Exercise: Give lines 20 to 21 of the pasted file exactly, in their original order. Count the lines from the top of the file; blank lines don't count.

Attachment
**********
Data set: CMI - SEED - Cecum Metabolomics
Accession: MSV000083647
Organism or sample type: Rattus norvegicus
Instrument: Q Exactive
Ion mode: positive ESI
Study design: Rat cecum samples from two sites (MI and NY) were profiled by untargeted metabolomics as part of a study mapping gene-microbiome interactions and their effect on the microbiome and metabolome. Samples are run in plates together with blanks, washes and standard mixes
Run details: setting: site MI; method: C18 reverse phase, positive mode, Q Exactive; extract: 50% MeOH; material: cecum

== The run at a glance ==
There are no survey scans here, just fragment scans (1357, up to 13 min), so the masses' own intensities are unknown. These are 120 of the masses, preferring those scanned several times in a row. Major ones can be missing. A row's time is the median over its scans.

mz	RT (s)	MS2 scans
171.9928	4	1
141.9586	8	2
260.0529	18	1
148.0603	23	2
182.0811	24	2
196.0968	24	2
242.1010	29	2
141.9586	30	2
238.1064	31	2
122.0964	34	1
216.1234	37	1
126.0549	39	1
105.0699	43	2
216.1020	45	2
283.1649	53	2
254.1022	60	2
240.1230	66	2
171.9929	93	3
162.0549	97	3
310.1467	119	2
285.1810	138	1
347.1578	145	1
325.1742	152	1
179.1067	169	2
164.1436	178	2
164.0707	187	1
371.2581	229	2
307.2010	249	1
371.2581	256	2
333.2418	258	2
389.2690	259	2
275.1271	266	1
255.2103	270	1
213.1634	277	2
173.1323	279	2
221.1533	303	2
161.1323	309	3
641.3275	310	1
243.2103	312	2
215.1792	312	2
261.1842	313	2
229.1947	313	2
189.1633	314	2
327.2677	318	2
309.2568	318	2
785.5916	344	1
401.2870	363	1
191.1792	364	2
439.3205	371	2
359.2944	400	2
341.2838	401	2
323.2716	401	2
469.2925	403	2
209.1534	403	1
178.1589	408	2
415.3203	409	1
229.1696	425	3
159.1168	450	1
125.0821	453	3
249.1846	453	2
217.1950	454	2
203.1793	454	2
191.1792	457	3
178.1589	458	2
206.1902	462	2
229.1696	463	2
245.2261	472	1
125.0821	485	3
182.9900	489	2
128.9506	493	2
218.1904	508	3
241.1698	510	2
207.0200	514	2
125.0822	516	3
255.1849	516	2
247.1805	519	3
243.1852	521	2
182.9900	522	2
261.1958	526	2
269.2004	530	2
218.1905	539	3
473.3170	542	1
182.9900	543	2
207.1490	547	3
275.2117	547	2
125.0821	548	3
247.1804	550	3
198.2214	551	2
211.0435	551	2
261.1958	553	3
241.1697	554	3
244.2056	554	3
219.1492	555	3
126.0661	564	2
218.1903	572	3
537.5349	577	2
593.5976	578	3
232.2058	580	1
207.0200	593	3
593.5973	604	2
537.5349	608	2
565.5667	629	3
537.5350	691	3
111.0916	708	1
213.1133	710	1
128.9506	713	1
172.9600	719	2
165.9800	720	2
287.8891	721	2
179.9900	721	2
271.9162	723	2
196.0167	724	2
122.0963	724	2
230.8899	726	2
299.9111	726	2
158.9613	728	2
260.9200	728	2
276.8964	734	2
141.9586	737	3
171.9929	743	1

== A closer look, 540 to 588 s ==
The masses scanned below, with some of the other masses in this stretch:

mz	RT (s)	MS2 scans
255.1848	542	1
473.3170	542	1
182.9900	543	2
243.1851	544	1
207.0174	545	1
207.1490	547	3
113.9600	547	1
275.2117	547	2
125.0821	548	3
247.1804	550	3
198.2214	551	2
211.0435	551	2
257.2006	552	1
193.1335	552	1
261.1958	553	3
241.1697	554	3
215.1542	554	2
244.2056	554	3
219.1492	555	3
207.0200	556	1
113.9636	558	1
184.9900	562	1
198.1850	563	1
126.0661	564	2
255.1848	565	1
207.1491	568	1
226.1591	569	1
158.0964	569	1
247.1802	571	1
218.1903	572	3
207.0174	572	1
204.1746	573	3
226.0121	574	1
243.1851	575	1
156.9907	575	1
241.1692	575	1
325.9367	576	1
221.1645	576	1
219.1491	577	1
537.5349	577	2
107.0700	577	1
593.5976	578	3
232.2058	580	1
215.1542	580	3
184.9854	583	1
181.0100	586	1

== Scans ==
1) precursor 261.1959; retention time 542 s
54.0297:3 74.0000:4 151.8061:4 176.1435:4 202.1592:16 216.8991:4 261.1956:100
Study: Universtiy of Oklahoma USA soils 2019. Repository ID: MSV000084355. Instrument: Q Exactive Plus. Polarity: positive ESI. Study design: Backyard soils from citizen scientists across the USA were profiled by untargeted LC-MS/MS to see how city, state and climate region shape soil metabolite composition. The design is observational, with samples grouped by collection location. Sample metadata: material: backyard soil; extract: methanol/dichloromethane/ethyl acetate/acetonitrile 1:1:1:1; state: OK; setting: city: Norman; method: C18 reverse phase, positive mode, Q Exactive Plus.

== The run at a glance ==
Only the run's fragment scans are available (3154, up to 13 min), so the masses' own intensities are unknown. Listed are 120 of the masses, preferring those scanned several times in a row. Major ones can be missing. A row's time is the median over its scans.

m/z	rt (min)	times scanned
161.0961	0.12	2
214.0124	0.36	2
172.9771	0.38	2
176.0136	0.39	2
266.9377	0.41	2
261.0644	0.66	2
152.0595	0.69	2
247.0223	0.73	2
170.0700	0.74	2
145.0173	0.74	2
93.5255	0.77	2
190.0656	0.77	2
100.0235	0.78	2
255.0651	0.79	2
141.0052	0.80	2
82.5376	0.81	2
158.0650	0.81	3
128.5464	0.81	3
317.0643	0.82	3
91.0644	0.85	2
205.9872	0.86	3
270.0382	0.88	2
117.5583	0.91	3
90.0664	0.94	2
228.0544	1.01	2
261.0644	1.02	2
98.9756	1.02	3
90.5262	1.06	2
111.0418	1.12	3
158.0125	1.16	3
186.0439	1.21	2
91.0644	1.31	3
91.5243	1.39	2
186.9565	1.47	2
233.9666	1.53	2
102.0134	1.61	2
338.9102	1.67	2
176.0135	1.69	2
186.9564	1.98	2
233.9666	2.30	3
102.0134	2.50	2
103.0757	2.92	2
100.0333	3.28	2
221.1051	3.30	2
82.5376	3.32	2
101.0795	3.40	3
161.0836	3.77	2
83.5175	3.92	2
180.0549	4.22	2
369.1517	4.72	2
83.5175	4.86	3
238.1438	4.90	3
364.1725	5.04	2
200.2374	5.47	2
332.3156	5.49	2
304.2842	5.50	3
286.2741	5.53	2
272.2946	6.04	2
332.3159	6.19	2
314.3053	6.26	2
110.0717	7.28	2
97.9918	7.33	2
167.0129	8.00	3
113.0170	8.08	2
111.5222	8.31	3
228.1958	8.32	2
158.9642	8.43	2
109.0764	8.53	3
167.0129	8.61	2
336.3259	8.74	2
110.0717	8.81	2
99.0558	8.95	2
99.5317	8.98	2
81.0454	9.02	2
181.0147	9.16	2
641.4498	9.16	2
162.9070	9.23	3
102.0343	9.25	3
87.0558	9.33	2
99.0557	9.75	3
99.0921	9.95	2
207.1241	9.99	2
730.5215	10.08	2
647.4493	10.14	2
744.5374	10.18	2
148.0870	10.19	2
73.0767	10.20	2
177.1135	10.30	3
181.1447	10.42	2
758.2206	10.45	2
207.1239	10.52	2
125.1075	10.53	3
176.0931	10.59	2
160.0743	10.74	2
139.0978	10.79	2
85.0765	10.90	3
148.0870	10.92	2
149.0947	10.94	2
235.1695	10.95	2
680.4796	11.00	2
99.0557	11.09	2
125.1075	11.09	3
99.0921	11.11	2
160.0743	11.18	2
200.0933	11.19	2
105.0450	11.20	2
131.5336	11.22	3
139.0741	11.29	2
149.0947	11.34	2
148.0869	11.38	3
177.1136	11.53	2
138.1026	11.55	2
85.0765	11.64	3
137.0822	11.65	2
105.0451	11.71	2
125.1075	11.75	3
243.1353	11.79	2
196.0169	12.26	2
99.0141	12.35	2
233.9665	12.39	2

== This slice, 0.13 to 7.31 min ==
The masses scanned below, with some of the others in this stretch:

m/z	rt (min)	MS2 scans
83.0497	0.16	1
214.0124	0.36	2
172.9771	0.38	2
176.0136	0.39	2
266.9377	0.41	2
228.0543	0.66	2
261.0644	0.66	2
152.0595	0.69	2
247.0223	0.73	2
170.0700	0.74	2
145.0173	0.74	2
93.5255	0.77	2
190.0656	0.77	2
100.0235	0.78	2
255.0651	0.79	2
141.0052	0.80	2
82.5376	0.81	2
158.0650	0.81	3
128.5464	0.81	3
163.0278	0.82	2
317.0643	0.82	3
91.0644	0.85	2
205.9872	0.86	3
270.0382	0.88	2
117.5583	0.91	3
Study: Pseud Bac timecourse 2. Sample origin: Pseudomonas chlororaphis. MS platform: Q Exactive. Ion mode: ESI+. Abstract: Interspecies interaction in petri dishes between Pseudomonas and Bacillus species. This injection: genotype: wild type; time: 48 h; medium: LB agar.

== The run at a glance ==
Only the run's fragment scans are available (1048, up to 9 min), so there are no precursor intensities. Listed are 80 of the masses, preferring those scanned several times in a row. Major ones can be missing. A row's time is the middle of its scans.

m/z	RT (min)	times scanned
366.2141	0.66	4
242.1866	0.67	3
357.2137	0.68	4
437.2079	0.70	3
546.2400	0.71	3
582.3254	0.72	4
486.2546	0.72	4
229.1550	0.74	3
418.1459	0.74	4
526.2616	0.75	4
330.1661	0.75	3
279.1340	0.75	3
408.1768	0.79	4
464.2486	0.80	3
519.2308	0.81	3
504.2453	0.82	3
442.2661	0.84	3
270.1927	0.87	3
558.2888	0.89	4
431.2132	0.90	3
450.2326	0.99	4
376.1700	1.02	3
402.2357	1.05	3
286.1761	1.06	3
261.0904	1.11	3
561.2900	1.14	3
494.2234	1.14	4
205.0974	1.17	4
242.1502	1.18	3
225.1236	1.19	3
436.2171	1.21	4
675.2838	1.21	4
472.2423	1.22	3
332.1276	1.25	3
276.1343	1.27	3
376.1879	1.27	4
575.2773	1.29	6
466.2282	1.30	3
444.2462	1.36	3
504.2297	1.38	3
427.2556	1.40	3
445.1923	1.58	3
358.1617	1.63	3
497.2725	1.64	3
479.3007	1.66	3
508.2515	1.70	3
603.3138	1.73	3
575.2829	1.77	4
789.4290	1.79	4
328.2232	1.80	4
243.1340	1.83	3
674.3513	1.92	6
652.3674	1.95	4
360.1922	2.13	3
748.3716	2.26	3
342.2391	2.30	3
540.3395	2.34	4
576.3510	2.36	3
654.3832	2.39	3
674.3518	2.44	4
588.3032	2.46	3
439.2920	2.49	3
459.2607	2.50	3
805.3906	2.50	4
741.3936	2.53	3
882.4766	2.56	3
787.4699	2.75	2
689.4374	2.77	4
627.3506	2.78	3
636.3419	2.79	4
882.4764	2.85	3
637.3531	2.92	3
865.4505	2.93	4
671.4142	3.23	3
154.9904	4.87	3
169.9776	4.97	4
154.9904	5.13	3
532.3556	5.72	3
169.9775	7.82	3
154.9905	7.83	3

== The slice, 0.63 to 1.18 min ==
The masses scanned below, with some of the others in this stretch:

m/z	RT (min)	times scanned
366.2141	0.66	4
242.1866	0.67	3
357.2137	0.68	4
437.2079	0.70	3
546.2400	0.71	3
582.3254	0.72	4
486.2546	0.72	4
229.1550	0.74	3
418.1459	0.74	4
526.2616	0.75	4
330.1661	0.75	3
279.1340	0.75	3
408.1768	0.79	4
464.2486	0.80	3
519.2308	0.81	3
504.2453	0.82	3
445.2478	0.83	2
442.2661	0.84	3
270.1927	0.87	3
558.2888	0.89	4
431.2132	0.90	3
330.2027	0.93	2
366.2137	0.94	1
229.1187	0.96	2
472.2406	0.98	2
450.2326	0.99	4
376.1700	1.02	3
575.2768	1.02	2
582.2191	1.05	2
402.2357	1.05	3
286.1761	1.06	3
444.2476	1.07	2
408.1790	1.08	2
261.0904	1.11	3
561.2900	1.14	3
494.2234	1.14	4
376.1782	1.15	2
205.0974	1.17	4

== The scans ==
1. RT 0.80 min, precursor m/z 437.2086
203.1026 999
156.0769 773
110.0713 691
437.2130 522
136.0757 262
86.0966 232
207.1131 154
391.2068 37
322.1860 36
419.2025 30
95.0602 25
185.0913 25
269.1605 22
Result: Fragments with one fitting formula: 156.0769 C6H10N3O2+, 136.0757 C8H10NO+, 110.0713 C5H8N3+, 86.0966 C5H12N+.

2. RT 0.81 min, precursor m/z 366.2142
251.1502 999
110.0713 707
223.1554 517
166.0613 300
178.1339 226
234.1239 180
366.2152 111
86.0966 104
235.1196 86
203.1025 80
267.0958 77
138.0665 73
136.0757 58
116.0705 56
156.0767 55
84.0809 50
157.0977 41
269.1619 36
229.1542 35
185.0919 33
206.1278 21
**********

122.0964	34	1
216.1234	37	1